5. The mechanism according to claim 1, wherein the fastener is a setscrew.
6. The mechanism according to claim 1, wherein:
the holder member is rotatable through a range of angular motion about the rod, the range of motion being limited at a first end by a limit member fixedly extending from the rod and by a stop member extending from the holder member, the stop member moving with the rotatable holder member in a first direction to contact the limit member at the first end of the range of motion, thereby to limit rotation of the holder member.
7. A mechanism for controlling rotation of a dental instrument holder, comprising:
an elongated rod having a threaded hole extending laterally through an end of the rod;
a holder member having an opening for holding a dental instrument and having a cavity for rotatably receiving the end of the rod;
a fastener engaged in the threaded hole in the rod;
an access opening formed in the holder to intersect the cavity, thereby to permit the fastener to be threaded in the threaded hole while the rod end is within the cavity;
the holder member being rotatable through a range of angular motion about the rod, the range of motion being limited at a first end by a limit member fixedly extending from the rod and a stop member extending from the holder member, the stop member moving with the rotatable holder member in a first direction to contact the limit member at the first end of the range of motion, thereby to limit rotation of the holder member;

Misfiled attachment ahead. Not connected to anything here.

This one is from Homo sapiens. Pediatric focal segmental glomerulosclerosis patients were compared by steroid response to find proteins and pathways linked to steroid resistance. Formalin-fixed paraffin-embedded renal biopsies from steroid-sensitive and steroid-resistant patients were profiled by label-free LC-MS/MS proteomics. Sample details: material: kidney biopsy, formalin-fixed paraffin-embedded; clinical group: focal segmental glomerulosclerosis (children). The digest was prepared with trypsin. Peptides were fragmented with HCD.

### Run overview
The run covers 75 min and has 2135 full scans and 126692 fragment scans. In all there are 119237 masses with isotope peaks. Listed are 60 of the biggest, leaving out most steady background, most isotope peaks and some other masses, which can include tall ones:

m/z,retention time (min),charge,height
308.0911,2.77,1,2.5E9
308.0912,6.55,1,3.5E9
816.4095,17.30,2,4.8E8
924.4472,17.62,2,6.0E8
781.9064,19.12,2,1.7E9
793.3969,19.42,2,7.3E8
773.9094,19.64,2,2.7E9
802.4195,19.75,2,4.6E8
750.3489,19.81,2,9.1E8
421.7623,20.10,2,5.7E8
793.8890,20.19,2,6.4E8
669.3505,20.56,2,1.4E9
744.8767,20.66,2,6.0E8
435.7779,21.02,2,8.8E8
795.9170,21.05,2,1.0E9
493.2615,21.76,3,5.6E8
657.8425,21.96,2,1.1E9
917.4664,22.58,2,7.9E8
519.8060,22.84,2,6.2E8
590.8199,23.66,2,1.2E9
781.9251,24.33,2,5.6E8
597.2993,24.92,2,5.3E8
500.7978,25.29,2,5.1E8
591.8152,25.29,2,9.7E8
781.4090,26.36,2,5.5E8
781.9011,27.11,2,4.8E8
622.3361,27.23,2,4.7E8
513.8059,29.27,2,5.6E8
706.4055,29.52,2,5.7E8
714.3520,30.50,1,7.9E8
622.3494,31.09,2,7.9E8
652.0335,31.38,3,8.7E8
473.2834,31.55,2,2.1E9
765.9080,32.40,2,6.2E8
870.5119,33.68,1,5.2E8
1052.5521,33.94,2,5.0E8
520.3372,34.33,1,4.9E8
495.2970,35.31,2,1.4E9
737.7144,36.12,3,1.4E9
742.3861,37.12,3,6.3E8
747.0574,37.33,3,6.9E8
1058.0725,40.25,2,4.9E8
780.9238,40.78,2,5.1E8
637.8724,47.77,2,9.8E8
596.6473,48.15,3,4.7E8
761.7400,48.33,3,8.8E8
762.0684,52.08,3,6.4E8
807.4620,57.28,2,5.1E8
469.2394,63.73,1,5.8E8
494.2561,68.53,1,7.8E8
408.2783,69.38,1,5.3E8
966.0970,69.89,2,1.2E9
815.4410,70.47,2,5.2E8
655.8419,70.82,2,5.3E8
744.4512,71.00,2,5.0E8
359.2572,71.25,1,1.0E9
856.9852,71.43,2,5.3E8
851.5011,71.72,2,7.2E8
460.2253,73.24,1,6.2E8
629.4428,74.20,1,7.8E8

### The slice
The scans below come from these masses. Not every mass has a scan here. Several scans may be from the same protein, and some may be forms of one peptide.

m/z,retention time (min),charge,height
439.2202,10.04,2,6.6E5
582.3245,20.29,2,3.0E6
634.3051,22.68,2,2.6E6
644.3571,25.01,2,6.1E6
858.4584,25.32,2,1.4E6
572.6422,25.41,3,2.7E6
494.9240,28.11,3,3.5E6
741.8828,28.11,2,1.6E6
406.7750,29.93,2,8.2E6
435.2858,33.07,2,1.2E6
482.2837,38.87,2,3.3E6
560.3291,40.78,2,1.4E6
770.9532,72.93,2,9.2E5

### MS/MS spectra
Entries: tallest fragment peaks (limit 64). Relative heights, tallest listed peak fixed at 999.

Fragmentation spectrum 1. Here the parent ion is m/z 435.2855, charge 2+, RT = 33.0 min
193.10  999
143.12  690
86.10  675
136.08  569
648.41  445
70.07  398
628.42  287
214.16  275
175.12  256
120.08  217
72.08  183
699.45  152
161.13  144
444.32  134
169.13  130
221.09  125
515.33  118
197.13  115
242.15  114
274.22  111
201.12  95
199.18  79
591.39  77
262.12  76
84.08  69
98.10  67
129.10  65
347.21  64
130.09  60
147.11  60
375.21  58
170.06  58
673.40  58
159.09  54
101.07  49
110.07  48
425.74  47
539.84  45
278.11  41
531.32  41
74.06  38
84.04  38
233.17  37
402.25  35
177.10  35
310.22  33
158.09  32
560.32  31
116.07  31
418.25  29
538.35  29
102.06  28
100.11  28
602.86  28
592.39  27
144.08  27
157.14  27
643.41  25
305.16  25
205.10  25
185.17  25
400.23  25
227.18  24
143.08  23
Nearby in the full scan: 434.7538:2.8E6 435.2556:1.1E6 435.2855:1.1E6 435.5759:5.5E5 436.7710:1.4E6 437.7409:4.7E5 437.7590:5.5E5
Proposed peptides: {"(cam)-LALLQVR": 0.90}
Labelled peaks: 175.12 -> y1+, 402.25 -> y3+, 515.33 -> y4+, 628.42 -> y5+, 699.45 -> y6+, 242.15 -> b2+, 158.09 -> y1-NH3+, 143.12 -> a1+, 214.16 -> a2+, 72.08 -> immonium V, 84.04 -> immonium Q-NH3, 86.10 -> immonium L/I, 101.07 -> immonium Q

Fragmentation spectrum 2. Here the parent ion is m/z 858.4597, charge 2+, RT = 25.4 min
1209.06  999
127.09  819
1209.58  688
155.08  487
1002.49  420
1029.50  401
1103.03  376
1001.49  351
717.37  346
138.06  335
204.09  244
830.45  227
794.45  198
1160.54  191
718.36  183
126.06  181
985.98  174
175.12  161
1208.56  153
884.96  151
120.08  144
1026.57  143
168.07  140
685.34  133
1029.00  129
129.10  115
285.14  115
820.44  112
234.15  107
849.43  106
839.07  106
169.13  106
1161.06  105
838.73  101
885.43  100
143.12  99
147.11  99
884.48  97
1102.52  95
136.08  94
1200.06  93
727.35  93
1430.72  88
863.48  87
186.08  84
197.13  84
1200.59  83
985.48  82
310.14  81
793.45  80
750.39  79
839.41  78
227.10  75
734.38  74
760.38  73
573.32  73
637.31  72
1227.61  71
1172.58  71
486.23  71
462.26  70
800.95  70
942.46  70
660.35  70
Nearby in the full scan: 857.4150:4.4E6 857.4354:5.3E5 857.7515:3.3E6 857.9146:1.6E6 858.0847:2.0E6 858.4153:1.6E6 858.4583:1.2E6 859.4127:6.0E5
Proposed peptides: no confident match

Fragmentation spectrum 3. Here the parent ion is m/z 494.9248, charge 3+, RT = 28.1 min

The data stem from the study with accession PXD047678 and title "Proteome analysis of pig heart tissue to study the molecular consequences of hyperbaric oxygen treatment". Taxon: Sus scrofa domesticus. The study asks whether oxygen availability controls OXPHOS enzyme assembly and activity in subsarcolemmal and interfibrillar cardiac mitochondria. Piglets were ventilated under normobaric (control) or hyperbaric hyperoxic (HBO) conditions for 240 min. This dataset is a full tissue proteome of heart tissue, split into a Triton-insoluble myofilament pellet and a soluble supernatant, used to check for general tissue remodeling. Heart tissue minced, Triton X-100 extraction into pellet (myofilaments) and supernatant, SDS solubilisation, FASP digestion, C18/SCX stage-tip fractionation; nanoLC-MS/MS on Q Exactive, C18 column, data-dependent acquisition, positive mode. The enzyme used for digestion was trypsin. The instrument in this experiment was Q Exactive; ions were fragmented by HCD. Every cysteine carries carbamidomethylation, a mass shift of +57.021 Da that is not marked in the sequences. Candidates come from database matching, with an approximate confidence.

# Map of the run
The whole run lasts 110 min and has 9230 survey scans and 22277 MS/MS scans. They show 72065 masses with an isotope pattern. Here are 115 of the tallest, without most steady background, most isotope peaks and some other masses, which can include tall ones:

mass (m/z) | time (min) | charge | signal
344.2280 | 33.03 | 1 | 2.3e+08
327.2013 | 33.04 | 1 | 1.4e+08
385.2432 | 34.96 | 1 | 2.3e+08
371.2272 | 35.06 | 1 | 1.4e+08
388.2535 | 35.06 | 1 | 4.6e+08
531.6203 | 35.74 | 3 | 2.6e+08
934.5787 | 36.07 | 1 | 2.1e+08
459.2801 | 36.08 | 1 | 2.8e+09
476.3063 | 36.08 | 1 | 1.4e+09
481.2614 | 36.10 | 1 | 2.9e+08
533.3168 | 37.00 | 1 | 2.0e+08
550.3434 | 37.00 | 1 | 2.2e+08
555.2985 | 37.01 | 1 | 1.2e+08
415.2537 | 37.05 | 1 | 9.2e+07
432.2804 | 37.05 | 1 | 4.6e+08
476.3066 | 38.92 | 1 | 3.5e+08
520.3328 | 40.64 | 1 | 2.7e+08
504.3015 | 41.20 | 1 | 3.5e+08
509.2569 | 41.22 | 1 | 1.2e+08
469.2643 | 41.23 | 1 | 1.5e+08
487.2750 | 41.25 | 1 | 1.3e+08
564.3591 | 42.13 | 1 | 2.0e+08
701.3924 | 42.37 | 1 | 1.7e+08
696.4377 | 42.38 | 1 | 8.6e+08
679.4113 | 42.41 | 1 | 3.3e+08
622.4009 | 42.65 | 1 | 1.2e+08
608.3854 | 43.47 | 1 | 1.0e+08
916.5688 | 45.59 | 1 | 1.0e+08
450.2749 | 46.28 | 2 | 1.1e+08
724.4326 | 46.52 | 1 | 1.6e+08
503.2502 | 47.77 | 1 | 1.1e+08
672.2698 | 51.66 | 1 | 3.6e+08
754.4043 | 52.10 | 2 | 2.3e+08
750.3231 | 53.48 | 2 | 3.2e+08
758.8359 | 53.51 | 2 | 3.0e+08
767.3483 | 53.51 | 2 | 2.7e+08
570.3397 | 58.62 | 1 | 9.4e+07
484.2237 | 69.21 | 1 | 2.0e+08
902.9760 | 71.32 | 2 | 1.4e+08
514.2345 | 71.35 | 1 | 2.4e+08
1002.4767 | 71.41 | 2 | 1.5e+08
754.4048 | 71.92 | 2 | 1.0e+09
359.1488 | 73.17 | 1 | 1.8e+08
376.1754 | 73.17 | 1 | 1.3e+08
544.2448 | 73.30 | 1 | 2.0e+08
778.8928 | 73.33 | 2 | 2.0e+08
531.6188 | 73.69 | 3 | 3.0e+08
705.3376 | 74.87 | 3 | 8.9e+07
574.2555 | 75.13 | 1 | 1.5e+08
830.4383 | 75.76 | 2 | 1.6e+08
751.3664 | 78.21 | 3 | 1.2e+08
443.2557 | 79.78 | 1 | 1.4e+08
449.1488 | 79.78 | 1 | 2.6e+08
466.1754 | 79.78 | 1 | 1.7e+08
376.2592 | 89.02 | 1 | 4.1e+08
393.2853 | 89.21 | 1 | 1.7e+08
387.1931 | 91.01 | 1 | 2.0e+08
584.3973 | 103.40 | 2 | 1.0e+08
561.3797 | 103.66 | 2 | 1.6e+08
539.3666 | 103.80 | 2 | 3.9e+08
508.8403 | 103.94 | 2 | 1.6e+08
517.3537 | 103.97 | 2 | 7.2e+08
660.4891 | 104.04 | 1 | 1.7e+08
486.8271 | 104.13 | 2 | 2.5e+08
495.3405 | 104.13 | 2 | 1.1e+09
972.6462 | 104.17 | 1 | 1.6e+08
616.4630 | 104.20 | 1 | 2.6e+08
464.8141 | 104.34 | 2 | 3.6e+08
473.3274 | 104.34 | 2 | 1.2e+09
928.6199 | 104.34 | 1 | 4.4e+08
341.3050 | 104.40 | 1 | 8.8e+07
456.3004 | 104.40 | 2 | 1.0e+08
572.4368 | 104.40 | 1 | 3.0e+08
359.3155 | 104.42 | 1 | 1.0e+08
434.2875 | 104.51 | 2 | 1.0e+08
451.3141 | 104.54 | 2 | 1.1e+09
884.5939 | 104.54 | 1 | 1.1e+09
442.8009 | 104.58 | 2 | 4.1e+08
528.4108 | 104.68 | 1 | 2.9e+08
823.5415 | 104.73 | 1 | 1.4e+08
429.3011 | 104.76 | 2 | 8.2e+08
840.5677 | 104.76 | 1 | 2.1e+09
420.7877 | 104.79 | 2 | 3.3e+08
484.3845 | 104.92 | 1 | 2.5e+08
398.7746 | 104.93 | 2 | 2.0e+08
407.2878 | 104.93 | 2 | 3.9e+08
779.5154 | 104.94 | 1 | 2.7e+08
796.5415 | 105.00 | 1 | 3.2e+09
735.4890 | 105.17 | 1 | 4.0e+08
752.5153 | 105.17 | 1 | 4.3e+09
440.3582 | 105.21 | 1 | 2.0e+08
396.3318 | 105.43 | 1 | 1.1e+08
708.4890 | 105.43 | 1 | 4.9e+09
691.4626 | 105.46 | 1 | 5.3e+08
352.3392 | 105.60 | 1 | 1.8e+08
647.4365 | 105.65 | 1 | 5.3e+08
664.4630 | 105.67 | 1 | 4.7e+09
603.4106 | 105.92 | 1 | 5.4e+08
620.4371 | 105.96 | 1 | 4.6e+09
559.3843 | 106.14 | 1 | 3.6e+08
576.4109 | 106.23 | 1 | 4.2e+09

the holder member range of motion being limited at a second end by a second limit member fixedly extending from the rod, the stop member moving with the rotatable holder member in a second direction away from the first end of the range of motion to contact the second limit member at the second end of the range of motion.
8. A mechanism for controlling rotation of a dental instrument holder that is rotatably mounted to a rod, comprising:
a setscrew threaded laterally through the rod, the setscrew being configured for threading into contact with the holder that is mounted to the rod, the contact of the setscrew against the holder being exclusively slidable, the slidable contact permitting controlled rotation of the holder about the rod; and